In a landmark election year, California also made waves by becoming one of the most recent states to legalize recreational use marijuana. Proposition 64, also known as the Adult Use of Marijuana Act (AUMA), allows for the possession, cultivation, and use of specified amounts of recreational marijuana for adults ages twenty-one and older. It doesn’t supersede or change medical marijuana laws such as the Compassionate Use Act (Proposition 215) or the Medical Marijuana Regulation and Safety Act (MMRSA), therefore, the process of obtaining a medical marijuana license in California has not been changed.
Under AUMA, sales of recreational use marijuana began on January 1, 2018 by licensed dispensaries. There are approximately one hundred available licenses in the state at the time of this posting for which businesses may apply creating an economic upswing in certain types of businesses that would be directly or indirectly involved in the industry. It’s no wonder that more and more entrepreneurs and businesses are clamoring to get information on how to get a dispensary license in California, what a dispensary license costs in California, and what California dispensary laws and regulations need to be adhered to. They also want information on how to get a grower license, also known as cultivator license, in California.
AUMA is expected to provide financial relief to the state’s overburdened criminal justice system both by legalizing possession as well as decreasing the penalties for activities that remain illegal with regard to marijuana for non-violent offenders. The new laws also include strict regulatory rules and licensing requirements as well as a 15% excise tax and an additional $9.25 per ounce of flower or $2.75 per ounce of leaf. Tax revenue is expected to increase for the state anywhere from hundreds of millions to a billion dollars of which 60% will go to youth programs, 20% to environmental damage cleanup, and 20% to public safety.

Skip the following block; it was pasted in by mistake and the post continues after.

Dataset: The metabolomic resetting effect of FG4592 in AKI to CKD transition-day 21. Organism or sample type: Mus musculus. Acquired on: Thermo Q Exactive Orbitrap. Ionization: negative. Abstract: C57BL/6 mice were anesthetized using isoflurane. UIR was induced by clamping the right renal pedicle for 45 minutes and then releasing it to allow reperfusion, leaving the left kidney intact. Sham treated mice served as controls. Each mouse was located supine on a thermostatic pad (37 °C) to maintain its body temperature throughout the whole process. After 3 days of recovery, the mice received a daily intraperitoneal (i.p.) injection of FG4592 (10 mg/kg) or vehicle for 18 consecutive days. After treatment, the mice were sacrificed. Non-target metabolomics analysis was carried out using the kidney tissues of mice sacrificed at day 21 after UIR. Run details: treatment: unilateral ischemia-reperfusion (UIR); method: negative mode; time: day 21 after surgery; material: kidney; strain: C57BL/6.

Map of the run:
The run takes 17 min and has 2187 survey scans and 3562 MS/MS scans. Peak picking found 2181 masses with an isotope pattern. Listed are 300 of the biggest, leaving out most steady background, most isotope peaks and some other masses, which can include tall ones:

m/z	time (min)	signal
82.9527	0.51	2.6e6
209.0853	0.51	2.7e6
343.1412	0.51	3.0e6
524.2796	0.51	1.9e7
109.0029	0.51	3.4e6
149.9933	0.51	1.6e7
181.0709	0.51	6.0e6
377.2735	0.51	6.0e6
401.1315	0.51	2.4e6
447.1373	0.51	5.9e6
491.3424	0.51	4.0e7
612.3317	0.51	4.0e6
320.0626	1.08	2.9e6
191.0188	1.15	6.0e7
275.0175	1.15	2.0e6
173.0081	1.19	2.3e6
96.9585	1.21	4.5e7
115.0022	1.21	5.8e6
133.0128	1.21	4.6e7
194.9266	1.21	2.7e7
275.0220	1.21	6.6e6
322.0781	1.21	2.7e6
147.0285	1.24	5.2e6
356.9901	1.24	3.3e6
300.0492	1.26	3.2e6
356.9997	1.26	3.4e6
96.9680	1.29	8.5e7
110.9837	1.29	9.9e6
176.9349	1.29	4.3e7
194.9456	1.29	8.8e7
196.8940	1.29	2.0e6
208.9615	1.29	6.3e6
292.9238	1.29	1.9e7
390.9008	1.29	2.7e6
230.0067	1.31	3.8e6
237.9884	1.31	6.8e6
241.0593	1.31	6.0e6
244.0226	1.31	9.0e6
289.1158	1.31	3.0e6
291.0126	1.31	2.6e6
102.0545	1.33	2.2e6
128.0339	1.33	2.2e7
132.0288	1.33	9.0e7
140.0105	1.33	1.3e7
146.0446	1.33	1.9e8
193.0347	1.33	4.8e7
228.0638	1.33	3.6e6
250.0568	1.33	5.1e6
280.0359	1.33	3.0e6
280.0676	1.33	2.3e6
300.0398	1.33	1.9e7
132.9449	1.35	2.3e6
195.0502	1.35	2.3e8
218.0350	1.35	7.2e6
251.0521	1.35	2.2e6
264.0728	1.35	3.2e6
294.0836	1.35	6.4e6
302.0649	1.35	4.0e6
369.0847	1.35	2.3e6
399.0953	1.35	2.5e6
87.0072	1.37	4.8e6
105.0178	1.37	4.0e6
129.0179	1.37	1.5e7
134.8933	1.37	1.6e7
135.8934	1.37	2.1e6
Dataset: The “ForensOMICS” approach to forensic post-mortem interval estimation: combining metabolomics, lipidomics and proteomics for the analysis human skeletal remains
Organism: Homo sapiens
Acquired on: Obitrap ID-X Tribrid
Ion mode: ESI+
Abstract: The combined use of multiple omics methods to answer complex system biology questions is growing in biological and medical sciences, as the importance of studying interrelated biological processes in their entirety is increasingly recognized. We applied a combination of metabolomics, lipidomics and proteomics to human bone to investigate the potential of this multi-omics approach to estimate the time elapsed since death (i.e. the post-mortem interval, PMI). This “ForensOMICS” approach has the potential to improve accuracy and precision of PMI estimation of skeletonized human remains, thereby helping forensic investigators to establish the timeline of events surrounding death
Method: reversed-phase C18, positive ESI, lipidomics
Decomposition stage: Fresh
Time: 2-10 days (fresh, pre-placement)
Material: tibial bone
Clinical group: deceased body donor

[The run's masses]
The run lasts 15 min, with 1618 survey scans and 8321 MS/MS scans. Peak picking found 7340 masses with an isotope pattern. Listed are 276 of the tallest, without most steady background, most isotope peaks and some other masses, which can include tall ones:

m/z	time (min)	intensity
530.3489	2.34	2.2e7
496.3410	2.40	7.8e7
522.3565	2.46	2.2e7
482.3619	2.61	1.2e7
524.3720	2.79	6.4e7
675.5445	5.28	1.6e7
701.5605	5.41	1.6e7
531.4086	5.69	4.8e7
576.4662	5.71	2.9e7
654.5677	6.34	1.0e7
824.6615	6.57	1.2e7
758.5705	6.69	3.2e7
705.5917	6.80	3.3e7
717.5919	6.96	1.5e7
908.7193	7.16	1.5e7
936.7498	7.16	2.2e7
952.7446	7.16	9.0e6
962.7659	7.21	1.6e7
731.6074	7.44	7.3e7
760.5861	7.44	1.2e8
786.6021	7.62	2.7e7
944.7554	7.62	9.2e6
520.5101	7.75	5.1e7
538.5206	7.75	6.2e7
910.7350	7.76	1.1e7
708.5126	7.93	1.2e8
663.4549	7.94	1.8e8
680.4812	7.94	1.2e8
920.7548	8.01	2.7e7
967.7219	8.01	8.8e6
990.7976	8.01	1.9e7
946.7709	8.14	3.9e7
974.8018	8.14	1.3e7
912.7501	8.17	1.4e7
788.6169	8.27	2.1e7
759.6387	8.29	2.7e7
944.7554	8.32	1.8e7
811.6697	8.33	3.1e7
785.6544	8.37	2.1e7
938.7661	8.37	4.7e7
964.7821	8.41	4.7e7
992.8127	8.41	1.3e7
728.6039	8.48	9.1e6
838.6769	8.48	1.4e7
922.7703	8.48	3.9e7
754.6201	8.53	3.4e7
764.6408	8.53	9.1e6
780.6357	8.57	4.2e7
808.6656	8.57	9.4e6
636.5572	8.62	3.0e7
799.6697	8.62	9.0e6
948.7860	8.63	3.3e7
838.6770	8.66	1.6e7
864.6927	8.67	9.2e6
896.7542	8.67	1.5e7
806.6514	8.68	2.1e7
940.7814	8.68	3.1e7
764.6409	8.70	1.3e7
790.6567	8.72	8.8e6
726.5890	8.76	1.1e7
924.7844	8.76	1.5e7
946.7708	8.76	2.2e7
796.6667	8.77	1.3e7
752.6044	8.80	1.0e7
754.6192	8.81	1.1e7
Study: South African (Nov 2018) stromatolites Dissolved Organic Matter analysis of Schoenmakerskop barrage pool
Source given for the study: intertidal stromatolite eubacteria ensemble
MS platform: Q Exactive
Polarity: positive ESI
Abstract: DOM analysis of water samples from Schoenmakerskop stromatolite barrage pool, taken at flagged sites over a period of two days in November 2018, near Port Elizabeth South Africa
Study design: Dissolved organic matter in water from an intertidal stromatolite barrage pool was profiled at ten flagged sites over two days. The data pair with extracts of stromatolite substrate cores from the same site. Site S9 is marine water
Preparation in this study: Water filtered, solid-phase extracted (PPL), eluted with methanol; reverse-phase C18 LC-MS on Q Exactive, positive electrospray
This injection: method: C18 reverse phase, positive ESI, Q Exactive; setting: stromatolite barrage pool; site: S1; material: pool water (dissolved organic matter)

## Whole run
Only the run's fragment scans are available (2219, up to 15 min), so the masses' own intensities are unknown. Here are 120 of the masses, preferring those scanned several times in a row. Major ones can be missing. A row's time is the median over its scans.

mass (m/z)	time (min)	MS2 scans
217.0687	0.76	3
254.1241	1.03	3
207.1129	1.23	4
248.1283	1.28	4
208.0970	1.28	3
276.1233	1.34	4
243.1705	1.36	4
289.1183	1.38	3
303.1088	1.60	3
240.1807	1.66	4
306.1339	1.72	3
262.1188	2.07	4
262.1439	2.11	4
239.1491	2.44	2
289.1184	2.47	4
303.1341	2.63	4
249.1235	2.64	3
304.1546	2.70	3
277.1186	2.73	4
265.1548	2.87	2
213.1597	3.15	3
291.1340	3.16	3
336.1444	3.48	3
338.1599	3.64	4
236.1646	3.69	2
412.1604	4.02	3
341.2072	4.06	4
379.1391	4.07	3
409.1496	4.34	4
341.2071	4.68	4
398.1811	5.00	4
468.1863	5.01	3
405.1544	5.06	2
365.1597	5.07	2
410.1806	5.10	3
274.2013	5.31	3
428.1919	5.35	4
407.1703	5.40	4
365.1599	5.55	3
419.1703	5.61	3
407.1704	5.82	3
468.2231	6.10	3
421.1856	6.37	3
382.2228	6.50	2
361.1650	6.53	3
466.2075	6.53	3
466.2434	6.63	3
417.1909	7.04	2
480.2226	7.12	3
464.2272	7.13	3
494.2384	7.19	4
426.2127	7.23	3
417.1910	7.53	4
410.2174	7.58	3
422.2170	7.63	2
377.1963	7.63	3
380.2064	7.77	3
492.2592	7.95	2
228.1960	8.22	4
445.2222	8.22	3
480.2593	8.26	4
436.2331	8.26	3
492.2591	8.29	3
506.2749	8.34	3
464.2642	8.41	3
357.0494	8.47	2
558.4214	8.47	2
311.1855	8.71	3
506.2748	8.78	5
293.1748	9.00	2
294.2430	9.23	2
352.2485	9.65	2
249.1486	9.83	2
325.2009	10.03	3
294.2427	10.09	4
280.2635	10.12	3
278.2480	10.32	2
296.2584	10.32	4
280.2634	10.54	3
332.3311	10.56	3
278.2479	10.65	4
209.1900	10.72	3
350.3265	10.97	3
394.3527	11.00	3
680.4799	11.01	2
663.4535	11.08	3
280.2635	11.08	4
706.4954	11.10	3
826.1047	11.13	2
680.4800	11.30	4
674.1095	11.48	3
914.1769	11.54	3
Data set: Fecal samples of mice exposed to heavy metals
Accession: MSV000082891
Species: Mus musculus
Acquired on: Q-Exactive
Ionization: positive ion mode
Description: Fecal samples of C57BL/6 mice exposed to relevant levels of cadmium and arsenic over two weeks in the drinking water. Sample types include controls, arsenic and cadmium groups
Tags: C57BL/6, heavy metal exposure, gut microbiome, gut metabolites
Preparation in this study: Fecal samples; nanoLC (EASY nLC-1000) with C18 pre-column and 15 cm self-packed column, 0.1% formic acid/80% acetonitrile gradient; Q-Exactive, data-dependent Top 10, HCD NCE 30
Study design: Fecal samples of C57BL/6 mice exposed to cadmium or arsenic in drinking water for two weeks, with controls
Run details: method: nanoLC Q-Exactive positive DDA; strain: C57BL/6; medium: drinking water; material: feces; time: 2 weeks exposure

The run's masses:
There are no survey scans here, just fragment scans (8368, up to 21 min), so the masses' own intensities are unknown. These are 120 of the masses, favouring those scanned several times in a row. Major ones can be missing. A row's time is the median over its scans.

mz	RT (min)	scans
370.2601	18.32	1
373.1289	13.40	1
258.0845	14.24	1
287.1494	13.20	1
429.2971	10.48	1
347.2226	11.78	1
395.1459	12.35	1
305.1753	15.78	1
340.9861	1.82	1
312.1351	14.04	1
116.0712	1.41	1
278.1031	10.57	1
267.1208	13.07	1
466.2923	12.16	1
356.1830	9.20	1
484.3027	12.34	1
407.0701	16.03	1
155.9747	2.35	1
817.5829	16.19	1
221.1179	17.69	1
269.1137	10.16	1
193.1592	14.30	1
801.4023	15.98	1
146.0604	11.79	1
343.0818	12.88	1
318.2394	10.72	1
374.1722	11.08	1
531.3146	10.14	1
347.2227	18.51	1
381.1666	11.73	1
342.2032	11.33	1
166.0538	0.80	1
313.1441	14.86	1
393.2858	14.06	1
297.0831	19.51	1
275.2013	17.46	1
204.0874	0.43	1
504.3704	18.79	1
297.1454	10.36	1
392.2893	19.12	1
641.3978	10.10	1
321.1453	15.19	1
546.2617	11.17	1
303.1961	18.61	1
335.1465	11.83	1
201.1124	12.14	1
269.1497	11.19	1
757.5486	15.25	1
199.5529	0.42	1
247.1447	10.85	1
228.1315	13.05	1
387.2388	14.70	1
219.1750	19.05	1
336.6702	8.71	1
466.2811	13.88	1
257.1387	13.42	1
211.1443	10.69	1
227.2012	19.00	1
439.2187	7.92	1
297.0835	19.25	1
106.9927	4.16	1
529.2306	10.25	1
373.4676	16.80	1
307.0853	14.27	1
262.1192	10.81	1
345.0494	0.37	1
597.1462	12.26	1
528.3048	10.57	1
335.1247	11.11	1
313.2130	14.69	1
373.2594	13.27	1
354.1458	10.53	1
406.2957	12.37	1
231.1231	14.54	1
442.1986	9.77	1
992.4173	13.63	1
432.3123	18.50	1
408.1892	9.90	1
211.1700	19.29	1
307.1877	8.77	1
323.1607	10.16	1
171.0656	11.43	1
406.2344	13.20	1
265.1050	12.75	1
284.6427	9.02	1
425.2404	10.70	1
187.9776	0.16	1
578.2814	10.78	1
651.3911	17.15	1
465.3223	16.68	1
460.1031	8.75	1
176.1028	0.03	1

The following is a summary of key dates so far in the recent legalization of recreational use marijuana in California:
- November 9, 2016 — Proposition 64 becomes law by a 57% voter approval. Also known as the Adult Use of Marijuana Act (AUMA), the measure serves to control, regulate, and tax recreational marijuana.
- January 1, 2018 — The first recreational use marijuana was allowed for sale.
- January 31, 2018 — San Francisco’s District Attorney’s office states that misdemeanor and felony marijuana convictions dating as far back as 1975 will be recalled for resentencing by applying Prop 64 retroactively, potentially affecting nearly 5,000 prior convictions in the city.
In 1996, California voters passed groundbreaking legislation, becoming the first state in the union to legalize marijuana for medicinal use. Under Proposition 215, also known as the Compassionate Use Act, patients who meet certain requirements can obtain and use marijuana legally with a doctor’s recommendation. The California legislation paved the way for a total of 31 states legalizing medical marijuana as of September, 2018. Many states are hoping the legalization of medical marijuana for use in pain management of chronic illness will significantly decrease the negative impact of the current opioid epidemic.
In 2014, the Rohrabacher-Farr amendment became federal law prohibiting the Justice Department from interfering with the implementation of State medical cannabis laws. In October, 2015, the California Medical Marijuana Regulation and Safety Act (MMRSA) was enacted, creating statewide regulation, licensing, and enforcement for the cultivation, production, dispensing, and use of medical marijuana. It was subsequently replaced with the Medicinal and Adult-Use Cannabis Regulation and Safety Act (MAUCRSA) in June, 2017 to incorporate new regulations, licensing, and enforcement of both medical and recreational-use marijuana; the new regulations went into effect on January 1, 2018. The State continues to work its way through developing a working system to implement medical marijuana laws effectively as evidenced by the six month emergency regulations called for in May, 2018.